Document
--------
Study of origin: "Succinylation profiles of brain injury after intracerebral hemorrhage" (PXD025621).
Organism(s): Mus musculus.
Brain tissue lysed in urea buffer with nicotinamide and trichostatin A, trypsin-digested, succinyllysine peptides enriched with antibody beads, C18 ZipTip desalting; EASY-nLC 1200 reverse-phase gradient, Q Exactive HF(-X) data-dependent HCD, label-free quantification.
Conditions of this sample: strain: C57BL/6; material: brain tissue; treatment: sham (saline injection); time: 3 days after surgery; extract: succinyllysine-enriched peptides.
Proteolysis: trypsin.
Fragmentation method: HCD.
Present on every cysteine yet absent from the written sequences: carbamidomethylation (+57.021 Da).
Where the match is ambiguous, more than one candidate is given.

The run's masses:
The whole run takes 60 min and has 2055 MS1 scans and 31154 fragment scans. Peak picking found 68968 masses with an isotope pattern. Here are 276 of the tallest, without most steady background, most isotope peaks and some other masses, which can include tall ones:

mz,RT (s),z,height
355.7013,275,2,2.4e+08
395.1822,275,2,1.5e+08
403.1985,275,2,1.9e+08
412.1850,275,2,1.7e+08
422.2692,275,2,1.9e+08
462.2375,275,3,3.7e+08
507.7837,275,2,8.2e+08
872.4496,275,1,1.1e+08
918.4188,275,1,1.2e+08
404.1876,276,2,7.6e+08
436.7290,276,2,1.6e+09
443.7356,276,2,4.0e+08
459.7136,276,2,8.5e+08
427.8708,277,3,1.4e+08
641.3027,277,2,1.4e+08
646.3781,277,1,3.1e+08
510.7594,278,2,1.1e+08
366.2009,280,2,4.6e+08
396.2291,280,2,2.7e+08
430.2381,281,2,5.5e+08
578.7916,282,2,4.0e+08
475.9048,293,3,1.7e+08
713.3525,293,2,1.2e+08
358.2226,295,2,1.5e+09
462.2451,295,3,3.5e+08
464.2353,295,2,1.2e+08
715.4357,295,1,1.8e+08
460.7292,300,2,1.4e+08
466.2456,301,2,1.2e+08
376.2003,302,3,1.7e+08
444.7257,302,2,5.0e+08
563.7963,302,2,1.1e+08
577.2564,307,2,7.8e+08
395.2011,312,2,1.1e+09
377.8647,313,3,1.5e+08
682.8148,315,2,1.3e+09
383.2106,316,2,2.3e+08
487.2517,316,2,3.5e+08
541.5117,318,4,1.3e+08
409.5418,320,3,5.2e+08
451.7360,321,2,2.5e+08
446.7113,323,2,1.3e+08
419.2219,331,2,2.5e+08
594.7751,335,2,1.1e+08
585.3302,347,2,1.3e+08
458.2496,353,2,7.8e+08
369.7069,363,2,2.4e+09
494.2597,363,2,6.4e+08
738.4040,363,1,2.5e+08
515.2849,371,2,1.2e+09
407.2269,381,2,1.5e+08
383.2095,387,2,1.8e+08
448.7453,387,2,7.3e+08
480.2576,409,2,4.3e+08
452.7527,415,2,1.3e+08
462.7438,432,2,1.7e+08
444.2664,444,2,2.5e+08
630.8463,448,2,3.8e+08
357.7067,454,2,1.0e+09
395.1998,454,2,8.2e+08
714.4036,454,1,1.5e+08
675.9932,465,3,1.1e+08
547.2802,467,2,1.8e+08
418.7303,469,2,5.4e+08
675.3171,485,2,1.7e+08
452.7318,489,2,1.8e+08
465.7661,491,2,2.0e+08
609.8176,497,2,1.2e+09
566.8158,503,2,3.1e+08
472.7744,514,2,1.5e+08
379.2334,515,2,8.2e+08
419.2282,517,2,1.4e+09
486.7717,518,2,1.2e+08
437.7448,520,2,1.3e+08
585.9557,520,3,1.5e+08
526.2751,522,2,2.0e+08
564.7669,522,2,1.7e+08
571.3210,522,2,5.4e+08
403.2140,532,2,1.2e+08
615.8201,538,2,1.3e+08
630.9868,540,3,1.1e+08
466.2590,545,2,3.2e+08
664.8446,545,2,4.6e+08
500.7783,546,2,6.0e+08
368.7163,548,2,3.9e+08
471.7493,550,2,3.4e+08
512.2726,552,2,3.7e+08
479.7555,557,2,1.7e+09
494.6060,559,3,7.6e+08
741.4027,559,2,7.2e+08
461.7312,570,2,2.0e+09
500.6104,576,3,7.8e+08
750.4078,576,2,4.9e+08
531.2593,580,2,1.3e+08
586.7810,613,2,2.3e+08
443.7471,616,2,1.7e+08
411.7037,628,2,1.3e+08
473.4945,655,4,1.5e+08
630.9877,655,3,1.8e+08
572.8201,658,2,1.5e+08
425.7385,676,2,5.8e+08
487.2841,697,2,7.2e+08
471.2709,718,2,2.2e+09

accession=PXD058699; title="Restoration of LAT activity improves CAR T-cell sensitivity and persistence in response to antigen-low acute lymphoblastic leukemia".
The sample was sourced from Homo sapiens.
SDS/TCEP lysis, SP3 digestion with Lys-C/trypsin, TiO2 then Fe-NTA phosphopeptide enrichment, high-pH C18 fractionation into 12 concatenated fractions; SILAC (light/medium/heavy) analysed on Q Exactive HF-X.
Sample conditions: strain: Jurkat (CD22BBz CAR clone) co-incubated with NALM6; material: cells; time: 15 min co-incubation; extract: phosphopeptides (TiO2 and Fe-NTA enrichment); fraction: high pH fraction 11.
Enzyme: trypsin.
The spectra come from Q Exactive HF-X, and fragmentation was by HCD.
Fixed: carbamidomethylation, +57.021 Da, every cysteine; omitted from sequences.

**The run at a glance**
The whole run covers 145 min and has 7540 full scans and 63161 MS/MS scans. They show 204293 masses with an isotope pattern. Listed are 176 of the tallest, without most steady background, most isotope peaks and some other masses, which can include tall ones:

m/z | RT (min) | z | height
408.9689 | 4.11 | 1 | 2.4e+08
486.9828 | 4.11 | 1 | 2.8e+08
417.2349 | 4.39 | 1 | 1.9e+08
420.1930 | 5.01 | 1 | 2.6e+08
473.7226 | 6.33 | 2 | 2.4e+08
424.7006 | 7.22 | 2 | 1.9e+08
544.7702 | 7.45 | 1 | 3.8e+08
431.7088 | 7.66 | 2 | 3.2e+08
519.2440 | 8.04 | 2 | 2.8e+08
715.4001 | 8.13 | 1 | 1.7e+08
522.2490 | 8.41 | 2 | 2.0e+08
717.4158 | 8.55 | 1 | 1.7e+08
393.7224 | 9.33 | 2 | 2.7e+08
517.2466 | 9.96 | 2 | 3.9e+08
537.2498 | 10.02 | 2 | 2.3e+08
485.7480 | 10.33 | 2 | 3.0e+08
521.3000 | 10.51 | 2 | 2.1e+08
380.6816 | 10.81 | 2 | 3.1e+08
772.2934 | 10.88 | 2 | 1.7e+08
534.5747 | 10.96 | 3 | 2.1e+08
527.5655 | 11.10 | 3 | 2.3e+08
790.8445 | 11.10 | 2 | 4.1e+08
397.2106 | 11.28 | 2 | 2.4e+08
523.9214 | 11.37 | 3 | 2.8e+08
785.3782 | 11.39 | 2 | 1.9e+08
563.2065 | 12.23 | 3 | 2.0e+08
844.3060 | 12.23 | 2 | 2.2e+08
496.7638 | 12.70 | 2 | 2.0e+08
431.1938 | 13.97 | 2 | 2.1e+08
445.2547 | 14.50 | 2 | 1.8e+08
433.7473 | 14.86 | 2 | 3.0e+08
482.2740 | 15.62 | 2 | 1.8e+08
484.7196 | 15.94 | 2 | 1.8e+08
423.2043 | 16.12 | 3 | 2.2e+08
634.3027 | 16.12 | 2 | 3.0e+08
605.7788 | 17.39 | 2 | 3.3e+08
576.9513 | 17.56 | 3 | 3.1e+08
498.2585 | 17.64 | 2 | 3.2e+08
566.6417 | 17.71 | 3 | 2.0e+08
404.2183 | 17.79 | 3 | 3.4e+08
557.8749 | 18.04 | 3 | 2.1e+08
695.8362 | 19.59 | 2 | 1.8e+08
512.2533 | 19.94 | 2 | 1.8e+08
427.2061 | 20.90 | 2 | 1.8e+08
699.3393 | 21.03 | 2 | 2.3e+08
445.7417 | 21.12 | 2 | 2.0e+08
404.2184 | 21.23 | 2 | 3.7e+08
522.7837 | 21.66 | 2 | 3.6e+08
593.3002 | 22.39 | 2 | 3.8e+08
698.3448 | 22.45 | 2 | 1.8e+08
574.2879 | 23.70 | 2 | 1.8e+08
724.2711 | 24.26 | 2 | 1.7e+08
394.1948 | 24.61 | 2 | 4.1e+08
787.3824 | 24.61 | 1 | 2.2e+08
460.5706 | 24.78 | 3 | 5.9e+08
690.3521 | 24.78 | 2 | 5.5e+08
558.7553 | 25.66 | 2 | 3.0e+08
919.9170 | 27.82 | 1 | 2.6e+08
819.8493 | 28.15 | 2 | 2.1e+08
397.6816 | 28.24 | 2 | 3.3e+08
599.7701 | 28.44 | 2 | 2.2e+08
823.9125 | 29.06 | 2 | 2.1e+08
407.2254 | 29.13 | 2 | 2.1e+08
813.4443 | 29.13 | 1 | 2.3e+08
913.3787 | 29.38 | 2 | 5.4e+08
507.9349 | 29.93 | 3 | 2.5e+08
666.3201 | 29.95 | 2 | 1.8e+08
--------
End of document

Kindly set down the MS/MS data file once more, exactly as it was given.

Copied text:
Study of origin: "Succinylation profiles of brain injury after intracerebral hemorrhage" (PXD025621).
Organism(s): Mus musculus.
Brain tissue lysed in urea buffer with nicotinamide and trichostatin A, trypsin-digested, succinyllysine peptides enriched with antibody beads, C18 ZipTip desalting; EASY-nLC 1200 reverse-phase gradient, Q Exactive HF(-X) data-dependent HCD, label-free quantification.
Conditions of this sample: strain: C57BL/6; material: brain tissue; treatment: sham (saline injection); time: 3 days after surgery; extract: succinyllysine-enriched peptides.
Proteolysis: trypsin.
Fragmentation method: HCD.
Present on every cysteine yet absent from the written sequences: carbamidomethylation (+57.021 Da).
Where the match is ambiguous, more than one candidate is given.

The run's masses:
The whole run takes 60 min and has 2055 MS1 scans and 31154 fragment scans. Peak picking found 68968 masses with an isotope pattern. Here are 276 of the tallest, without most steady background, most isotope peaks and some other masses, which can include tall ones:

mz,RT (s),z,height
355.7013,275,2,2.4e+08
395.1822,275,2,1.5e+08
403.1985,275,2,1.9e+08
412.1850,275,2,1.7e+08
422.2692,275,2,1.9e+08
462.2375,275,3,3.7e+08
507.7837,275,2,8.2e+08
872.4496,275,1,1.1e+08
918.4188,275,1,1.2e+08
404.1876,276,2,7.6e+08
436.7290,276,2,1.6e+09
443.7356,276,2,4.0e+08
459.7136,276,2,8.5e+08
427.8708,277,3,1.4e+08
641.3027,277,2,1.4e+08
646.3781,277,1,3.1e+08
510.7594,278,2,1.1e+08
366.2009,280,2,4.6e+08
396.2291,280,2,2.7e+08
430.2381,281,2,5.5e+08
578.7916,282,2,4.0e+08
475.9048,293,3,1.7e+08
713.3525,293,2,1.2e+08
358.2226,295,2,1.5e+09
462.2451,295,3,3.5e+08
464.2353,295,2,1.2e+08
715.4357,295,1,1.8e+08
460.7292,300,2,1.4e+08
466.2456,301,2,1.2e+08
376.2003,302,3,1.7e+08
444.7257,302,2,5.0e+08
563.7963,302,2,1.1e+08
577.2564,307,2,7.8e+08
395.2011,312,2,1.1e+09
377.8647,313,3,1.5e+08
682.8148,315,2,1.3e+09
383.2106,316,2,2.3e+08
487.2517,316,2,3.5e+08
541.5117,318,4,1.3e+08
409.5418,320,3,5.2e+08
451.7360,321,2,2.5e+08
446.7113,323,2,1.3e+08
419.2219,331,2,2.5e+08
594.7751,335,2,1.1e+08
585.3302,347,2,1.3e+08
458.2496,353,2,7.8e+08
369.7069,363,2,2.4e+09
494.2597,363,2,6.4e+08
738.4040,363,1,2.5e+08
515.2849,371,2,1.2e+09
407.2269,381,2,1.5e+08
383.2095,387,2,1.8e+08
448.7453,387,2,7.3e+08
480.2576,409,2,4.3e+08
452.7527,415,2,1.3e+08
462.7438,432,2,1.7e+08
444.2664,444,2,2.5e+08
630.8463,448,2,3.8e+08
357.7067,454,2,1.0e+09
395.1998,454,2,8.2e+08
714.4036,454,1,1.5e+08
675.9932,465,3,1.1e+08
547.2802,467,2,1.8e+08
418.7303,469,2,5.4e+08
675.3171,485,2,1.7e+08
452.7318,489,2,1.8e+08
465.7661,491,2,2.0e+08
609.8176,497,2,1.2e+09
566.8158,503,2,3.1e+08
472.7744,514,2,1.5e+08
379.2334,515,2,8.2e+08
419.2282,517,2,1.4e+09
486.7717,518,2,1.2e+08
437.7448,520,2,1.3e+08
585.9557,520,3,1.5e+08
526.2751,522,2,2.0e+08
564.7669,522,2,1.7e+08
571.3210,522,2,5.4e+08
403.2140,532,2,1.2e+08
615.8201,538,2,1.3e+08
630.9868,540,3,1.1e+08
466.2590,545,2,3.2e+08
664.8446,545,2,4.6e+08
500.7783,546,2,6.0e+08
368.7163,548,2,3.9e+08
471.7493,550,2,3.4e+08
512.2726,552,2,3.7e+08
479.7555,557,2,1.7e+09
494.6060,559,3,7.6e+08
741.4027,559,2,7.2e+08
461.7312,570,2,2.0e+09
500.6104,576,3,7.8e+08
750.4078,576,2,4.9e+08
531.2593,580,2,1.3e+08
586.7810,613,2,2.3e+08
443.7471,616,2,1.7e+08
411.7037,628,2,1.3e+08
473.4945,655,4,1.5e+08
630.9877,655,3,1.8e+08
572.8201,658,2,1.5e+08
425.7385,676,2,5.8e+08
487.2841,697,2,7.2e+08
471.2709,718,2,2.2e+09

accession=PXD058699; title="Restoration of LAT activity improves CAR T-cell sensitivity and persistence in response to antigen-low acute lymphoblastic leukemia".
The sample was sourced from Homo sapiens.
SDS/TCEP lysis, SP3 digestion with Lys-C/trypsin, TiO2 then Fe-NTA phosphopeptide enrichment, high-pH C18 fractionation into 12 concatenated fractions; SILAC (light/medium/heavy) analysed on Q Exactive HF-X.
Sample conditions: strain: Jurkat (CD22BBz CAR clone) co-incubated with NALM6; material: cells; time: 15 min co-incubation; extract: phosphopeptides (TiO2 and Fe-NTA enrichment); fraction: high pH fraction 11.
Enzyme: trypsin.
The spectra come from Q Exactive HF-X, and fragmentation was by HCD.
Fixed: carbamidomethylation, +57.021 Da, every cysteine; omitted from sequences.

**The run at a glance**
The whole run covers 145 min and has 7540 full scans and 63161 MS/MS scans. They show 204293 masses with an isotope pattern. Listed are 176 of the tallest, without most steady background, most isotope peaks and some other masses, which can include tall ones:

m/z | RT (min) | z | height
408.9689 | 4.11 | 1 | 2.4e+08
486.9828 | 4.11 | 1 | 2.8e+08
417.2349 | 4.39 | 1 | 1.9e+08
420.1930 | 5.01 | 1 | 2.6e+08
473.7226 | 6.33 | 2 | 2.4e+08
424.7006 | 7.22 | 2 | 1.9e+08
544.7702 | 7.45 | 1 | 3.8e+08
431.7088 | 7.66 | 2 | 3.2e+08
519.2440 | 8.04 | 2 | 2.8e+08
715.4001 | 8.13 | 1 | 1.7e+08
522.2490 | 8.41 | 2 | 2.0e+08
717.4158 | 8.55 | 1 | 1.7e+08
393.7224 | 9.33 | 2 | 2.7e+08
517.2466 | 9.96 | 2 | 3.9e+08
537.2498 | 10.02 | 2 | 2.3e+08
485.7480 | 10.33 | 2 | 3.0e+08
521.3000 | 10.51 | 2 | 2.1e+08
380.6816 | 10.81 | 2 | 3.1e+08
772.2934 | 10.88 | 2 | 1.7e+08
534.5747 | 10.96 | 3 | 2.1e+08
527.5655 | 11.10 | 3 | 2.3e+08
790.8445 | 11.10 | 2 | 4.1e+08
397.2106 | 11.28 | 2 | 2.4e+08
523.9214 | 11.37 | 3 | 2.8e+08
785.3782 | 11.39 | 2 | 1.9e+08
563.2065 | 12.23 | 3 | 2.0e+08
844.3060 | 12.23 | 2 | 2.2e+08
496.7638 | 12.70 | 2 | 2.0e+08
431.1938 | 13.97 | 2 | 2.1e+08
445.2547 | 14.50 | 2 | 1.8e+08
433.7473 | 14.86 | 2 | 3.0e+08
482.2740 | 15.62 | 2 | 1.8e+08
484.7196 | 15.94 | 2 | 1.8e+08
423.2043 | 16.12 | 3 | 2.2e+08
634.3027 | 16.12 | 2 | 3.0e+08
605.7788 | 17.39 | 2 | 3.3e+08
576.9513 | 17.56 | 3 | 3.1e+08
498.2585 | 17.64 | 2 | 3.2e+08
566.6417 | 17.71 | 3 | 2.0e+08
404.2183 | 17.79 | 3 | 3.4e+08
557.8749 | 18.04 | 3 | 2.1e+08
695.8362 | 19.59 | 2 | 1.8e+08
512.2533 | 19.94 | 2 | 1.8e+08
427.2061 | 20.90 | 2 | 1.8e+08
699.3393 | 21.03 | 2 | 2.3e+08
445.7417 | 21.12 | 2 | 2.0e+08
404.2184 | 21.23 | 2 | 3.7e+08
522.7837 | 21.66 | 2 | 3.6e+08
593.3002 | 22.39 | 2 | 3.8e+08
698.3448 | 22.45 | 2 | 1.8e+08
574.2879 | 23.70 | 2 | 1.8e+08
724.2711 | 24.26 | 2 | 1.7e+08
394.1948 | 24.61 | 2 | 4.1e+08
787.3824 | 24.61 | 1 | 2.2e+08
460.5706 | 24.78 | 3 | 5.9e+08
690.3521 | 24.78 | 2 | 5.5e+08
558.7553 | 25.66 | 2 | 3.0e+08
919.9170 | 27.82 | 1 | 2.6e+08
819.8493 | 28.15 | 2 | 2.1e+08
397.6816 | 28.24 | 2 | 3.3e+08
599.7701 | 28.44 | 2 | 2.2e+08
823.9125 | 29.06 | 2 | 2.1e+08
407.2254 | 29.13 | 2 | 2.1e+08
813.4443 | 29.13 | 1 | 2.3e+08
913.3787 | 29.38 | 2 | 5.4e+08
507.9349 | 29.93 | 3 | 2.5e+08
666.3201 | 29.95 | 2 | 1.8e+08